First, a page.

Zikooin, a South Korean food manufacturing company, today announced it would bring its plant-based Unlimeat to the U.S. market this year. Unlimeat is made from grains, oats and nuts and is meant to look and taste like thinly-sliced cuts of beef. It’s currently sold exclusively in South Korea.
According to a press release, Zikooin uses ingredients that would typically be thrown away due to cosmetic imperfections. Those ingredients are combined through Zikooin’s patented “protein compression” technology, which apparently gives the finished product a very meat-like texture. The company has stated that this manufacturing process is already approved by the United States Food and Drug Administration.
Obviously I haven’t tasted Unlimeat yet, but I do think there’s a significant market opportunity in the U.S. for plant-based meats that aren’t burgers, sausages, deli meats or chicken nuggets. Americans demand diverse cuisines and ingredients — and that expands to meat alternatives, as well. Impossible is already rising to meet that demand for the new with its latest product: plant-based ground pork. But when it comes to meatless whole cuts of beef, there are very few options out there.
Zikooin is smart to bring its plant-based beef filets to the U.S. market before it becomes crowded with competitors making a similar product. As of now there are very few alt-steak offerings already available, mostly because of the textural challenge of making whole-muscle “meat” from plants. Some are developing more sophisticated 3D-printed or cell-based versions, which truly emulate the texture of beef, but it’ll be quite a few years before you can pick up those options in a grocery store.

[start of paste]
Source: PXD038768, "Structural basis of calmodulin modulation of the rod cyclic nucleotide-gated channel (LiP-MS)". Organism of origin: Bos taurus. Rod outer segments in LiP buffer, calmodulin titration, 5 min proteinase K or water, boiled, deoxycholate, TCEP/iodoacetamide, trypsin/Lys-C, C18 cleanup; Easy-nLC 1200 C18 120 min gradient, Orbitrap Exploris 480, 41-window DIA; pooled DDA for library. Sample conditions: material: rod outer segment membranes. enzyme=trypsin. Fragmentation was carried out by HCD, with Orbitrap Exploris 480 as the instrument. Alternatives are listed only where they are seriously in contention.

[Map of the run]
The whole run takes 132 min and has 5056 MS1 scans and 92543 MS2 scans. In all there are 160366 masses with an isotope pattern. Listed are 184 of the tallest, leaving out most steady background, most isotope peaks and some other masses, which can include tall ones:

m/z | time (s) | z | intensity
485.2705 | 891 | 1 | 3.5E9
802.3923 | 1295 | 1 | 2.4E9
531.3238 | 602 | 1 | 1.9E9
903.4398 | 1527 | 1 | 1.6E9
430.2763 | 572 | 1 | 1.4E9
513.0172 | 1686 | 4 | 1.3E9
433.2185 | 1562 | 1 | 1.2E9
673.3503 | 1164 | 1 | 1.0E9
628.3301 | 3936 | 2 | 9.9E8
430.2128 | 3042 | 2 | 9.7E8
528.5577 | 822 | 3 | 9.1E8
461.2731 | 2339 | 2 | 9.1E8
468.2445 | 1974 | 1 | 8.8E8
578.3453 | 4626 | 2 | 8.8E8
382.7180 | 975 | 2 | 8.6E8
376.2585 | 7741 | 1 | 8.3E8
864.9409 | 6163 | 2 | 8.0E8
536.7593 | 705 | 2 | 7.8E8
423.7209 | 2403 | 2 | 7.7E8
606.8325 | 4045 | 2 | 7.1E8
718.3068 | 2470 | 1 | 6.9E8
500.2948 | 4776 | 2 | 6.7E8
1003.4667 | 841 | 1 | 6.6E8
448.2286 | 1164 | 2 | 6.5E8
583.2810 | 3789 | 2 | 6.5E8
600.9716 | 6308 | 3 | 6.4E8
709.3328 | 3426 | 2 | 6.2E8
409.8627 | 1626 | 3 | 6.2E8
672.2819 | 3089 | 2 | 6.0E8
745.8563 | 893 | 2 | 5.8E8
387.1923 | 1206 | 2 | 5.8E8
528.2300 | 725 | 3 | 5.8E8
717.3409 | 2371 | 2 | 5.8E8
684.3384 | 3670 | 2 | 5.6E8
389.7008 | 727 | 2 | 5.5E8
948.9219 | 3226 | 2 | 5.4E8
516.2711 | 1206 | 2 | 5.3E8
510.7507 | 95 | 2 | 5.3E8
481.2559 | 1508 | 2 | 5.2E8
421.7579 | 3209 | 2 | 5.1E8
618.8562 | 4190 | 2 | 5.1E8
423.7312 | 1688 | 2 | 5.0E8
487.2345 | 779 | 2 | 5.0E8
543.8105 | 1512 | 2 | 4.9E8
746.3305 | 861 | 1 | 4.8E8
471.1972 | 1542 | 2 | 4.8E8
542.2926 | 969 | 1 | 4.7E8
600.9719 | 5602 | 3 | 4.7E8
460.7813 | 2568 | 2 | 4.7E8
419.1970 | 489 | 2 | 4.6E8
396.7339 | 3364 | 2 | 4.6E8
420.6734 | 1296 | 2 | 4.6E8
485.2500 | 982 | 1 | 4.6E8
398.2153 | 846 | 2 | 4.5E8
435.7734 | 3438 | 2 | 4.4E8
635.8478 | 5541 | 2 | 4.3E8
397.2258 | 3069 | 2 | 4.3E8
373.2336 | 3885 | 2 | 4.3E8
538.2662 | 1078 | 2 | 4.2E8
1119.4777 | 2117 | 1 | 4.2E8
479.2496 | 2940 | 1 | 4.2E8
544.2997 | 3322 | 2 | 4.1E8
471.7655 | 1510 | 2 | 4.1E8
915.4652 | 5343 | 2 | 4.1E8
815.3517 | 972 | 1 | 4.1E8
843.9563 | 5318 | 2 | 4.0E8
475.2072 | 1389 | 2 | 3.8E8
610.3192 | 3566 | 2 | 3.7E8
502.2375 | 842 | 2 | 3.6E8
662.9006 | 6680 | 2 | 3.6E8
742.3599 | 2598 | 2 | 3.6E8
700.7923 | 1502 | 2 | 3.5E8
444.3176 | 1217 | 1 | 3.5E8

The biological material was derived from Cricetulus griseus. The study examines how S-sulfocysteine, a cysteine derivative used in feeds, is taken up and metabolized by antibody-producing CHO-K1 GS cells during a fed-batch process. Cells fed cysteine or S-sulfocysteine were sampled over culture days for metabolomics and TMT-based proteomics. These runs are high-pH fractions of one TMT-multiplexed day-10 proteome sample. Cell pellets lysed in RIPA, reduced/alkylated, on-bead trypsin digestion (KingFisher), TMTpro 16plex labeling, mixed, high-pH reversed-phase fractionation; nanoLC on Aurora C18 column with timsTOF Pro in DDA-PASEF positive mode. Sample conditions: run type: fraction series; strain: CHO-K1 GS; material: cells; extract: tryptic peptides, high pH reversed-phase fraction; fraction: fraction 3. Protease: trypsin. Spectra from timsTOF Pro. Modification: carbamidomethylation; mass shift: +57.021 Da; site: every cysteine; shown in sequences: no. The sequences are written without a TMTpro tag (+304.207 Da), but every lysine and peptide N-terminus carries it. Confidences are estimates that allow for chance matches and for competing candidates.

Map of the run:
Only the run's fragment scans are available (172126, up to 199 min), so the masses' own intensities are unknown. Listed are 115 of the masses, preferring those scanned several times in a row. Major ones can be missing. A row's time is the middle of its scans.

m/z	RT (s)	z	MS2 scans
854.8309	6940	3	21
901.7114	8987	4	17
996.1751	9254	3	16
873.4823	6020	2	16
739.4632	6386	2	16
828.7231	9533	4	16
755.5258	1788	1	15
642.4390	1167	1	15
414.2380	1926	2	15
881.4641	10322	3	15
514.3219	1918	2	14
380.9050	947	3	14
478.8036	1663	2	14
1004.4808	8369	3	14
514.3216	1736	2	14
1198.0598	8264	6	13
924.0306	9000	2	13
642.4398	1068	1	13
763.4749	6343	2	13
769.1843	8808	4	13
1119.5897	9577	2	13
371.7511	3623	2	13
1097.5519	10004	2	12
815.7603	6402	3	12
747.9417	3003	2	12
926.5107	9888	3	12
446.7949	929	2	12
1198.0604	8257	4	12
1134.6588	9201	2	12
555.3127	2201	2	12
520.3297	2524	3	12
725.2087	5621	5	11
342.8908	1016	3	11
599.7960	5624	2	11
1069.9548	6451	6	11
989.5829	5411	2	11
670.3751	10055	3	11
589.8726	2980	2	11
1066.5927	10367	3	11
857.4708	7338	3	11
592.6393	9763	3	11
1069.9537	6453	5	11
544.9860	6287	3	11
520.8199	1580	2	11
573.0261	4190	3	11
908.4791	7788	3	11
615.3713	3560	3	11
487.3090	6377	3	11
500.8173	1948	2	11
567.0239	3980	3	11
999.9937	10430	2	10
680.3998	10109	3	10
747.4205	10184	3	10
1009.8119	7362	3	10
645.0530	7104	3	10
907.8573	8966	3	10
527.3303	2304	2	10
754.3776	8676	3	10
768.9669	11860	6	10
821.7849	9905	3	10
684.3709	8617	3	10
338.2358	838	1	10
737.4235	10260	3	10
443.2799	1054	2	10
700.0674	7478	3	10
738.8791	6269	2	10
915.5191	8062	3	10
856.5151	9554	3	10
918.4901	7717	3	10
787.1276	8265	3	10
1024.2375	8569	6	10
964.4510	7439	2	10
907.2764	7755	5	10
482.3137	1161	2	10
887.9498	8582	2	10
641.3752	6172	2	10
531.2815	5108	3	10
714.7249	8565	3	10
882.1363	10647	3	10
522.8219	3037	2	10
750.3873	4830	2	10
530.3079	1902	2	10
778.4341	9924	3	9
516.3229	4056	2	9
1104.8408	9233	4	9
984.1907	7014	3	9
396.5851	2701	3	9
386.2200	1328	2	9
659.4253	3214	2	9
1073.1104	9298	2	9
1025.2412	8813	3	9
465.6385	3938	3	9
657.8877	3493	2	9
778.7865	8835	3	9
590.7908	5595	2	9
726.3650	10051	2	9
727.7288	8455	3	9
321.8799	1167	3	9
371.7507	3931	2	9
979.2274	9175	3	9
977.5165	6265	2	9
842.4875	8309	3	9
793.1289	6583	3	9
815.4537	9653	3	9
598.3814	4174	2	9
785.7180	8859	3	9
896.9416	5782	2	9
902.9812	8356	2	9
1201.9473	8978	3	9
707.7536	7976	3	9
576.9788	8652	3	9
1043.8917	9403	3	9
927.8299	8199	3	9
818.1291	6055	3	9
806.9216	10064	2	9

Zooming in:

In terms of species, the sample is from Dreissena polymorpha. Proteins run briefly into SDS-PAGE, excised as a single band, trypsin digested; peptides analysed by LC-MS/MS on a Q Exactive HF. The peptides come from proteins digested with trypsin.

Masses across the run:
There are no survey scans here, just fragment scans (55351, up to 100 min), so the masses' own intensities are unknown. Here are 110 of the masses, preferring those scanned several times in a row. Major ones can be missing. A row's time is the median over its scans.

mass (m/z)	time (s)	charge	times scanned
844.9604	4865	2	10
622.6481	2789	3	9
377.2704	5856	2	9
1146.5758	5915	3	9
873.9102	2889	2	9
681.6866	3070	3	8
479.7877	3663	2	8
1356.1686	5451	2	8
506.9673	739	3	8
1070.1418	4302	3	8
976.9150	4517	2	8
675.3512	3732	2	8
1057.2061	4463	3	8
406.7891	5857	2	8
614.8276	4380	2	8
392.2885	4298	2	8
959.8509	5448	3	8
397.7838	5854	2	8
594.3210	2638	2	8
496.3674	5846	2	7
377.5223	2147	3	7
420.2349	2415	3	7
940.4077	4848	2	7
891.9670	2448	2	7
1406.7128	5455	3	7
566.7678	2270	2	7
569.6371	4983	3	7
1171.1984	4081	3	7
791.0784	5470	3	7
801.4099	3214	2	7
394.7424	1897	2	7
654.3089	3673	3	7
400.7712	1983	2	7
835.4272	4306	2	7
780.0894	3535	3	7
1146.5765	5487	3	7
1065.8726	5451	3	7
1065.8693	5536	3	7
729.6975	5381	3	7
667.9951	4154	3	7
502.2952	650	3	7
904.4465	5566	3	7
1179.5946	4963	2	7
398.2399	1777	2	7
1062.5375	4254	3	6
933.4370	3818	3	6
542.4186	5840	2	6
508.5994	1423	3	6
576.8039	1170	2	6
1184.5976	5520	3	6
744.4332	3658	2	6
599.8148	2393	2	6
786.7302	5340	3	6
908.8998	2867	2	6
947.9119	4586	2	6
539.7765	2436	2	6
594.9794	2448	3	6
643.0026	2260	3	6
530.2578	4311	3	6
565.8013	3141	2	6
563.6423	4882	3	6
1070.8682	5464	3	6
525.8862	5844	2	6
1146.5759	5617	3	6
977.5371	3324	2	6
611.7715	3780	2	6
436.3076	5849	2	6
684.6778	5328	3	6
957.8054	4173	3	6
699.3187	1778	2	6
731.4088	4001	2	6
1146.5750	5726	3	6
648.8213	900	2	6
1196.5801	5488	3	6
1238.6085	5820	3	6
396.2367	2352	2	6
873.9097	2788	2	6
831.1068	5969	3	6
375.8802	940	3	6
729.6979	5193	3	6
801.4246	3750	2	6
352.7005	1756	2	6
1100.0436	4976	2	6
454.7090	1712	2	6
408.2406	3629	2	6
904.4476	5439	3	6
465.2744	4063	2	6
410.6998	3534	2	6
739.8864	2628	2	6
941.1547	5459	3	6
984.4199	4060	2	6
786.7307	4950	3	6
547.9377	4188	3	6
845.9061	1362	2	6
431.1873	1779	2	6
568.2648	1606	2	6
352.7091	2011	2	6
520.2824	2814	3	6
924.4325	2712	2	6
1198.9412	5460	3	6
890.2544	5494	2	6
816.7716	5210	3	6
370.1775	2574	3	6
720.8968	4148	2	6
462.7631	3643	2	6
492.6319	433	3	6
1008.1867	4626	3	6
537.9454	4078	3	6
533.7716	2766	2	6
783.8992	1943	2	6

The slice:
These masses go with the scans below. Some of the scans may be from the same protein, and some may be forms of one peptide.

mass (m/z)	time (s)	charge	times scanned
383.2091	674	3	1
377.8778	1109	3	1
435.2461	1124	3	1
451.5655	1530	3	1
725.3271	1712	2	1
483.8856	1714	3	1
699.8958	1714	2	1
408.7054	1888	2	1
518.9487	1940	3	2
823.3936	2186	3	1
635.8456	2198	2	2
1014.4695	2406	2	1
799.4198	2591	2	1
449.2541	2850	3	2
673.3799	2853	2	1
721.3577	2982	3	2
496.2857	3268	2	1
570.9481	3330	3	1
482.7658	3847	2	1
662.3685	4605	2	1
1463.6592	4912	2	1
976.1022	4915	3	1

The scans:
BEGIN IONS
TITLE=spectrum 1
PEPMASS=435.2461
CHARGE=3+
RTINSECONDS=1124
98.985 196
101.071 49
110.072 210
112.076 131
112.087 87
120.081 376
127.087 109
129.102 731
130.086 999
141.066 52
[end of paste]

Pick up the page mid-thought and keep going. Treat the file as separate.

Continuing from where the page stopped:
Zikooin’s choice to use upcycled ingredients is also an interesting one. Not only is it a smart environmental and economical choice to make use of often-wasted foods, but it can also help sell to more sustainability-minded consumers — just ask Misfit Foods, Imperfect Foods (formerly Imperfect Produce) and Full Harvest. To tap into growing demand for sustainable ingredients, Zikooin would be smart to emphasize the whole “ugly produce” angle on its packaging when it does hit store shelves.
We’ll soon find out. Over email Keum Chae, CEO of Unlimeat, said that the product is already sold in SUPER FRESH MART in NYC and will be featured for a limited time in several San Francisco restaurants. In April, the company will begin selling Unlimeat online and later this year they plan to selling Unlimeat BBQ and Dumpling products at Costco and Whole Foods. The plant-based beef will sell for around $9 per pound, which is on par with a package of Beyond Meat sausages.
Unlimeat isn’t only expanding into the U.S., however. Chae said that the product will soon launch in Hong Kong, Singapore, Taiwan and China.
If you’re in San Francisco, you can give this alt-beef an early taste test: the company is holding a free pop-up event on January 19th at the Ferry Building where it will be grilling up samples of Unlimeat in a Korean-style barbecue. If you hit it up, be sure to let us know what you think!